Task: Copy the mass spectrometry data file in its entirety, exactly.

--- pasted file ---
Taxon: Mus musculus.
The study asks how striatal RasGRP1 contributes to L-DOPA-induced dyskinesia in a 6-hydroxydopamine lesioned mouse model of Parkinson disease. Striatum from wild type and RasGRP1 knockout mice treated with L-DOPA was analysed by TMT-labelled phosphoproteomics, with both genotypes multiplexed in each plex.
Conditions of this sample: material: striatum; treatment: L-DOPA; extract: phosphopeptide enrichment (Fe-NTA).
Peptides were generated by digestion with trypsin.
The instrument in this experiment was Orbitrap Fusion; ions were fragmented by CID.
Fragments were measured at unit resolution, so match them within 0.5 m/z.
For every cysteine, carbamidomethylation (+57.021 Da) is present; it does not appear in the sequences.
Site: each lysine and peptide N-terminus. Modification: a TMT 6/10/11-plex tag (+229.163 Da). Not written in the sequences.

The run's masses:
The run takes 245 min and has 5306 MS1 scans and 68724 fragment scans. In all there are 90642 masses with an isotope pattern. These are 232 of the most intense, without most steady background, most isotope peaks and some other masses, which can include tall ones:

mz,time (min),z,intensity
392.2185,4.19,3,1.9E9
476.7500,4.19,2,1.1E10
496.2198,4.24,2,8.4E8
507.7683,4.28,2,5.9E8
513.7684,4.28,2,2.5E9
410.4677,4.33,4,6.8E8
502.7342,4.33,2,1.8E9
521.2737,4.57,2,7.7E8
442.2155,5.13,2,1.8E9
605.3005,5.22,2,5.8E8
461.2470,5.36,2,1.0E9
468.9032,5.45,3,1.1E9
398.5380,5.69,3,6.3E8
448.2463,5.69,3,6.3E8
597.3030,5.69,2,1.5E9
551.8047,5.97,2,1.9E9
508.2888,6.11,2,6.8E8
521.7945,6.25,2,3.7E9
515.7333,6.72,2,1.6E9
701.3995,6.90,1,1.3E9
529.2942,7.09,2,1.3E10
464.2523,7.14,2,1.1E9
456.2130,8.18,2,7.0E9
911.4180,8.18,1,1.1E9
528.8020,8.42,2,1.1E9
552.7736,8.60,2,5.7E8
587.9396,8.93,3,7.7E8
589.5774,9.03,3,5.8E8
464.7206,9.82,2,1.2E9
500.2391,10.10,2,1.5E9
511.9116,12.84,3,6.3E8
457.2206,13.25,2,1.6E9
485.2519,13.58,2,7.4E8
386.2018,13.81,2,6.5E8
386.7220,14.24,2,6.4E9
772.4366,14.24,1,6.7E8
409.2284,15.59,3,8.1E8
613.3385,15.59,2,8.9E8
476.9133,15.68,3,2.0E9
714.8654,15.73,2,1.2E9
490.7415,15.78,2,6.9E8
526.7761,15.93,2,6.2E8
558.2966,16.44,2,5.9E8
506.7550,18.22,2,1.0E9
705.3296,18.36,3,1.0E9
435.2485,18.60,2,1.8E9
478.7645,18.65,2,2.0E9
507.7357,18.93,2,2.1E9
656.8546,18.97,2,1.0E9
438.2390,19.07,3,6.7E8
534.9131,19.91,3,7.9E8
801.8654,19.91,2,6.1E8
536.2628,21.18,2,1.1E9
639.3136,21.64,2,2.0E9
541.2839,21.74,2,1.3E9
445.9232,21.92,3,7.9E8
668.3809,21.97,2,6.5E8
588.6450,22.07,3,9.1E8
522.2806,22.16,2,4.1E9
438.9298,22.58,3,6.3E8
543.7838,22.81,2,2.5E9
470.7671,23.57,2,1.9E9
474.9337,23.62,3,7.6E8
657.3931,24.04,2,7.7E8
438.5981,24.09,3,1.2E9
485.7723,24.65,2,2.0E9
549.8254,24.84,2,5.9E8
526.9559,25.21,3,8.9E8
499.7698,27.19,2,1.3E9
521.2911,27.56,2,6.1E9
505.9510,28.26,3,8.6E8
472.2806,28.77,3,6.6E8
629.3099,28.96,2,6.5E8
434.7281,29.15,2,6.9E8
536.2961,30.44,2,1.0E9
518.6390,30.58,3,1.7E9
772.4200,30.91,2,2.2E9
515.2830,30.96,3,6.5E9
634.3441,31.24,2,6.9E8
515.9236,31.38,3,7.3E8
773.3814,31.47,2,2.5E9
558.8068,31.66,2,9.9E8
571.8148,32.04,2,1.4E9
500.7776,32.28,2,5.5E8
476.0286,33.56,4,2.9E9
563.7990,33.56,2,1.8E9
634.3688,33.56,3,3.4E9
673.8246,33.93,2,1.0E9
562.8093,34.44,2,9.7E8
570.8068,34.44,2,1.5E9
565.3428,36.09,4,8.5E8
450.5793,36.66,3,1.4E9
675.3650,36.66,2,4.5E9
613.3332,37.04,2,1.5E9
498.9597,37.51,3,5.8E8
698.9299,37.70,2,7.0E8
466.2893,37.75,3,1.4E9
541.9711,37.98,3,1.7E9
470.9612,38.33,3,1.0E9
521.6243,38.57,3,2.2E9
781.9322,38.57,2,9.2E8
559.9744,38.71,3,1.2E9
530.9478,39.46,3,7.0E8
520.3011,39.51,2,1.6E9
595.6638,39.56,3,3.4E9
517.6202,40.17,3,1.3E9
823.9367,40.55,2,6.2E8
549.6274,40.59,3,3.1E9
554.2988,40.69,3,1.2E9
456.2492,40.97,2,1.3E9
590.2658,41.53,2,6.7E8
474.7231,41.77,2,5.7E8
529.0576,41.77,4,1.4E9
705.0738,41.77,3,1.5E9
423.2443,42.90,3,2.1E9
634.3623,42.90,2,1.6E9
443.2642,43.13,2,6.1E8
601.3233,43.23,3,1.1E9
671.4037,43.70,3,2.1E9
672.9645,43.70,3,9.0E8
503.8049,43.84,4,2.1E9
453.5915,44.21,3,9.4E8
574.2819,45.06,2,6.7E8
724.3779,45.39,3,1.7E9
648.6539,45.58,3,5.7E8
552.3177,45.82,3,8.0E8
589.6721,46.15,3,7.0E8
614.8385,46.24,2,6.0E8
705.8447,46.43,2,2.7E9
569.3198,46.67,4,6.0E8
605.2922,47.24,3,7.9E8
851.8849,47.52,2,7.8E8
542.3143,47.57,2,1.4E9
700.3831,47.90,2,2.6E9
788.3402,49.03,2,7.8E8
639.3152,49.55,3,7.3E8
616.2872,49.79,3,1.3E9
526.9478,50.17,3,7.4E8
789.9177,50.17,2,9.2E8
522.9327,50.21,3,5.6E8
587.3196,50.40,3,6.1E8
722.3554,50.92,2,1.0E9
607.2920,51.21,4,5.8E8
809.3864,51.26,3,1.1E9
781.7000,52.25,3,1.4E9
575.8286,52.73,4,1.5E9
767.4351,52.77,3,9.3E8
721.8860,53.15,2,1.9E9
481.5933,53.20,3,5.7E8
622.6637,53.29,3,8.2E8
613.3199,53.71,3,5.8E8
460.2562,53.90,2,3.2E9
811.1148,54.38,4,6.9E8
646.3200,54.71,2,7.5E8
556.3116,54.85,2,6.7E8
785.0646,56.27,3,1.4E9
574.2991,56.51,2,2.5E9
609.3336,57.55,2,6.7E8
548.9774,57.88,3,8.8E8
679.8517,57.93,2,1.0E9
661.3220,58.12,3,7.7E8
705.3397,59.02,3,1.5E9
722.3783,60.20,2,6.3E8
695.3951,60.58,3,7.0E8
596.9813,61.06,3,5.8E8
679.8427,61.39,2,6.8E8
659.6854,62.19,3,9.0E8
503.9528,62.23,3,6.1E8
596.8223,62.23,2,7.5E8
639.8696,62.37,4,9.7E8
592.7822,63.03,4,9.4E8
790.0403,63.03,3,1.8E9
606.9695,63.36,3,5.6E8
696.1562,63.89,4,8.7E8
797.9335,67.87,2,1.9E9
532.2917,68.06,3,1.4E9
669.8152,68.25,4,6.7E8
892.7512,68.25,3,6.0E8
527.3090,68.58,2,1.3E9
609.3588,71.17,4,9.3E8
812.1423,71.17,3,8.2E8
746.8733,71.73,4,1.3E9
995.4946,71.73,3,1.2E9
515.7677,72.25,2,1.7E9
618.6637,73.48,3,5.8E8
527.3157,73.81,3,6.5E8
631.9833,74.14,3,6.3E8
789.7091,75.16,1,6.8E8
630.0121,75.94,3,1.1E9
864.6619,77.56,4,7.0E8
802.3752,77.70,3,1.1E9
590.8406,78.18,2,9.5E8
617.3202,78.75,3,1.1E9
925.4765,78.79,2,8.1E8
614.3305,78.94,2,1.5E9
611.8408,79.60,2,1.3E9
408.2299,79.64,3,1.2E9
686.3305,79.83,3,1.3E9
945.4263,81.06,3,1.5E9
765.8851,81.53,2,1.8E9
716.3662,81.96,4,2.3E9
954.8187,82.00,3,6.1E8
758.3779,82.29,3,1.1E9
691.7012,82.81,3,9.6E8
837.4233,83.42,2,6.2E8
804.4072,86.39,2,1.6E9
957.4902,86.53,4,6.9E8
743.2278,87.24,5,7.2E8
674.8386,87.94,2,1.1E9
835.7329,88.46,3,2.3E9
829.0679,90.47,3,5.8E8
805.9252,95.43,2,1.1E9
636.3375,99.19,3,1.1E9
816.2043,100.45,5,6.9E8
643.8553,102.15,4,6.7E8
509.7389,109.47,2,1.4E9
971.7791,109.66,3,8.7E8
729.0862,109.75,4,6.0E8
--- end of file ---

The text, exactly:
Taxon: Mus musculus.
The study asks how striatal RasGRP1 contributes to L-DOPA-induced dyskinesia in a 6-hydroxydopamine lesioned mouse model of Parkinson disease. Striatum from wild type and RasGRP1 knockout mice treated with L-DOPA was analysed by TMT-labelled phosphoproteomics, with both genotypes multiplexed in each plex.
Conditions of this sample: material: striatum; treatment: L-DOPA; extract: phosphopeptide enrichment (Fe-NTA).
Peptides were generated by digestion with trypsin.
The instrument in this experiment was Orbitrap Fusion; ions were fragmented by CID.
Fragments were measured at unit resolution, so match them within 0.5 m/z.
For every cysteine, carbamidomethylation (+57.021 Da) is present; it does not appear in the sequences.
Site: each lysine and peptide N-terminus. Modification: a TMT 6/10/11-plex tag (+229.163 Da). Not written in the sequences.

The run's masses:
The run takes 245 min and has 5306 MS1 scans and 68724 fragment scans. In all there are 90642 masses with an isotope pattern. These are 232 of the most intense, without most steady background, most isotope peaks and some other masses, which can include tall ones:

mz,time (min),z,intensity
392.2185,4.19,3,1.9E9
476.7500,4.19,2,1.1E10
496.2198,4.24,2,8.4E8
507.7683,4.28,2,5.9E8
513.7684,4.28,2,2.5E9
410.4677,4.33,4,6.8E8
502.7342,4.33,2,1.8E9
521.2737,4.57,2,7.7E8
442.2155,5.13,2,1.8E9
605.3005,5.22,2,5.8E8
461.2470,5.36,2,1.0E9
468.9032,5.45,3,1.1E9
398.5380,5.69,3,6.3E8
448.2463,5.69,3,6.3E8
597.3030,5.69,2,1.5E9
551.8047,5.97,2,1.9E9
508.2888,6.11,2,6.8E8
521.7945,6.25,2,3.7E9
515.7333,6.72,2,1.6E9
701.3995,6.90,1,1.3E9
529.2942,7.09,2,1.3E10
464.2523,7.14,2,1.1E9
456.2130,8.18,2,7.0E9
911.4180,8.18,1,1.1E9
528.8020,8.42,2,1.1E9
552.7736,8.60,2,5.7E8
587.9396,8.93,3,7.7E8
589.5774,9.03,3,5.8E8
464.7206,9.82,2,1.2E9
500.2391,10.10,2,1.5E9
511.9116,12.84,3,6.3E8
457.2206,13.25,2,1.6E9
485.2519,13.58,2,7.4E8
386.2018,13.81,2,6.5E8
386.7220,14.24,2,6.4E9
772.4366,14.24,1,6.7E8
409.2284,15.59,3,8.1E8
613.3385,15.59,2,8.9E8
476.9133,15.68,3,2.0E9
714.8654,15.73,2,1.2E9
490.7415,15.78,2,6.9E8
526.7761,15.93,2,6.2E8
558.2966,16.44,2,5.9E8
506.7550,18.22,2,1.0E9
705.3296,18.36,3,1.0E9
435.2485,18.60,2,1.8E9
478.7645,18.65,2,2.0E9
507.7357,18.93,2,2.1E9
656.8546,18.97,2,1.0E9
438.2390,19.07,3,6.7E8
534.9131,19.91,3,7.9E8
801.8654,19.91,2,6.1E8
536.2628,21.18,2,1.1E9
639.3136,21.64,2,2.0E9
541.2839,21.74,2,1.3E9
445.9232,21.92,3,7.9E8
668.3809,21.97,2,6.5E8
588.6450,22.07,3,9.1E8
522.2806,22.16,2,4.1E9
438.9298,22.58,3,6.3E8
543.7838,22.81,2,2.5E9
470.7671,23.57,2,1.9E9
474.9337,23.62,3,7.6E8
657.3931,24.04,2,7.7E8
438.5981,24.09,3,1.2E9
485.7723,24.65,2,2.0E9
549.8254,24.84,2,5.9E8
526.9559,25.21,3,8.9E8
499.7698,27.19,2,1.3E9
521.2911,27.56,2,6.1E9
505.9510,28.26,3,8.6E8
472.2806,28.77,3,6.6E8
629.3099,28.96,2,6.5E8
434.7281,29.15,2,6.9E8
536.2961,30.44,2,1.0E9
518.6390,30.58,3,1.7E9
772.4200,30.91,2,2.2E9
515.2830,30.96,3,6.5E9
634.3441,31.24,2,6.9E8
515.9236,31.38,3,7.3E8
773.3814,31.47,2,2.5E9
558.8068,31.66,2,9.9E8
571.8148,32.04,2,1.4E9
500.7776,32.28,2,5.5E8
476.0286,33.56,4,2.9E9
563.7990,33.56,2,1.8E9
634.3688,33.56,3,3.4E9
673.8246,33.93,2,1.0E9
562.8093,34.44,2,9.7E8
570.8068,34.44,2,1.5E9
565.3428,36.09,4,8.5E8
450.5793,36.66,3,1.4E9
675.3650,36.66,2,4.5E9
613.3332,37.04,2,1.5E9
498.9597,37.51,3,5.8E8
698.9299,37.70,2,7.0E8
466.2893,37.75,3,1.4E9
541.9711,37.98,3,1.7E9
470.9612,38.33,3,1.0E9
521.6243,38.57,3,2.2E9
781.9322,38.57,2,9.2E8
559.9744,38.71,3,1.2E9
530.9478,39.46,3,7.0E8
520.3011,39.51,2,1.6E9
595.6638,39.56,3,3.4E9
517.6202,40.17,3,1.3E9
823.9367,40.55,2,6.2E8
549.6274,40.59,3,3.1E9
554.2988,40.69,3,1.2E9
456.2492,40.97,2,1.3E9
590.2658,41.53,2,6.7E8
474.7231,41.77,2,5.7E8
529.0576,41.77,4,1.4E9
705.0738,41.77,3,1.5E9
423.2443,42.90,3,2.1E9
634.3623,42.90,2,1.6E9
443.2642,43.13,2,6.1E8
601.3233,43.23,3,1.1E9
671.4037,43.70,3,2.1E9
672.9645,43.70,3,9.0E8
503.8049,43.84,4,2.1E9
453.5915,44.21,3,9.4E8
574.2819,45.06,2,6.7E8
724.3779,45.39,3,1.7E9
648.6539,45.58,3,5.7E8
552.3177,45.82,3,8.0E8
589.6721,46.15,3,7.0E8
614.8385,46.24,2,6.0E8
705.8447,46.43,2,2.7E9
569.3198,46.67,4,6.0E8
605.2922,47.24,3,7.9E8
851.8849,47.52,2,7.8E8
542.3143,47.57,2,1.4E9
700.3831,47.90,2,2.6E9
788.3402,49.03,2,7.8E8
639.3152,49.55,3,7.3E8
616.2872,49.79,3,1.3E9
526.9478,50.17,3,7.4E8
789.9177,50.17,2,9.2E8
522.9327,50.21,3,5.6E8
587.3196,50.40,3,6.1E8
722.3554,50.92,2,1.0E9
607.2920,51.21,4,5.8E8
809.3864,51.26,3,1.1E9
781.7000,52.25,3,1.4E9
575.8286,52.73,4,1.5E9
767.4351,52.77,3,9.3E8
721.8860,53.15,2,1.9E9
481.5933,53.20,3,5.7E8
622.6637,53.29,3,8.2E8
613.3199,53.71,3,5.8E8
460.2562,53.90,2,3.2E9
811.1148,54.38,4,6.9E8
646.3200,54.71,2,7.5E8
556.3116,54.85,2,6.7E8
785.0646,56.27,3,1.4E9
574.2991,56.51,2,2.5E9
609.3336,57.55,2,6.7E8
548.9774,57.88,3,8.8E8
679.8517,57.93,2,1.0E9
661.3220,58.12,3,7.7E8
705.3397,59.02,3,1.5E9
722.3783,60.20,2,6.3E8
695.3951,60.58,3,7.0E8
596.9813,61.06,3,5.8E8
679.8427,61.39,2,6.8E8
659.6854,62.19,3,9.0E8
503.9528,62.23,3,6.1E8
596.8223,62.23,2,7.5E8
639.8696,62.37,4,9.7E8
592.7822,63.03,4,9.4E8
790.0403,63.03,3,1.8E9
606.9695,63.36,3,5.6E8
696.1562,63.89,4,8.7E8
797.9335,67.87,2,1.9E9
532.2917,68.06,3,1.4E9
669.8152,68.25,4,6.7E8
892.7512,68.25,3,6.0E8
527.3090,68.58,2,1.3E9
609.3588,71.17,4,9.3E8
812.1423,71.17,3,8.2E8
746.8733,71.73,4,1.3E9
995.4946,71.73,3,1.2E9
515.7677,72.25,2,1.7E9
618.6637,73.48,3,5.8E8
527.3157,73.81,3,6.5E8
631.9833,74.14,3,6.3E8
789.7091,75.16,1,6.8E8
630.0121,75.94,3,1.1E9
864.6619,77.56,4,7.0E8
802.3752,77.70,3,1.1E9
590.8406,78.18,2,9.5E8
617.3202,78.75,3,1.1E9
925.4765,78.79,2,8.1E8
614.3305,78.94,2,1.5E9
611.8408,79.60,2,1.3E9
408.2299,79.64,3,1.2E9
686.3305,79.83,3,1.3E9
945.4263,81.06,3,1.5E9
765.8851,81.53,2,1.8E9
716.3662,81.96,4,2.3E9
954.8187,82.00,3,6.1E8
758.3779,82.29,3,1.1E9
691.7012,82.81,3,9.6E8
837.4233,83.42,2,6.2E8
804.4072,86.39,2,1.6E9
957.4902,86.53,4,6.9E8
743.2278,87.24,5,7.2E8
674.8386,87.94,2,1.1E9
835.7329,88.46,3,2.3E9
829.0679,90.47,3,5.8E8
805.9252,95.43,2,1.1E9
636.3375,99.19,3,1.1E9
816.2043,100.45,5,6.9E8
643.8553,102.15,4,6.7E8
509.7389,109.47,2,1.4E9
971.7791,109.66,3,8.7E8
729.0862,109.75,4,6.0E8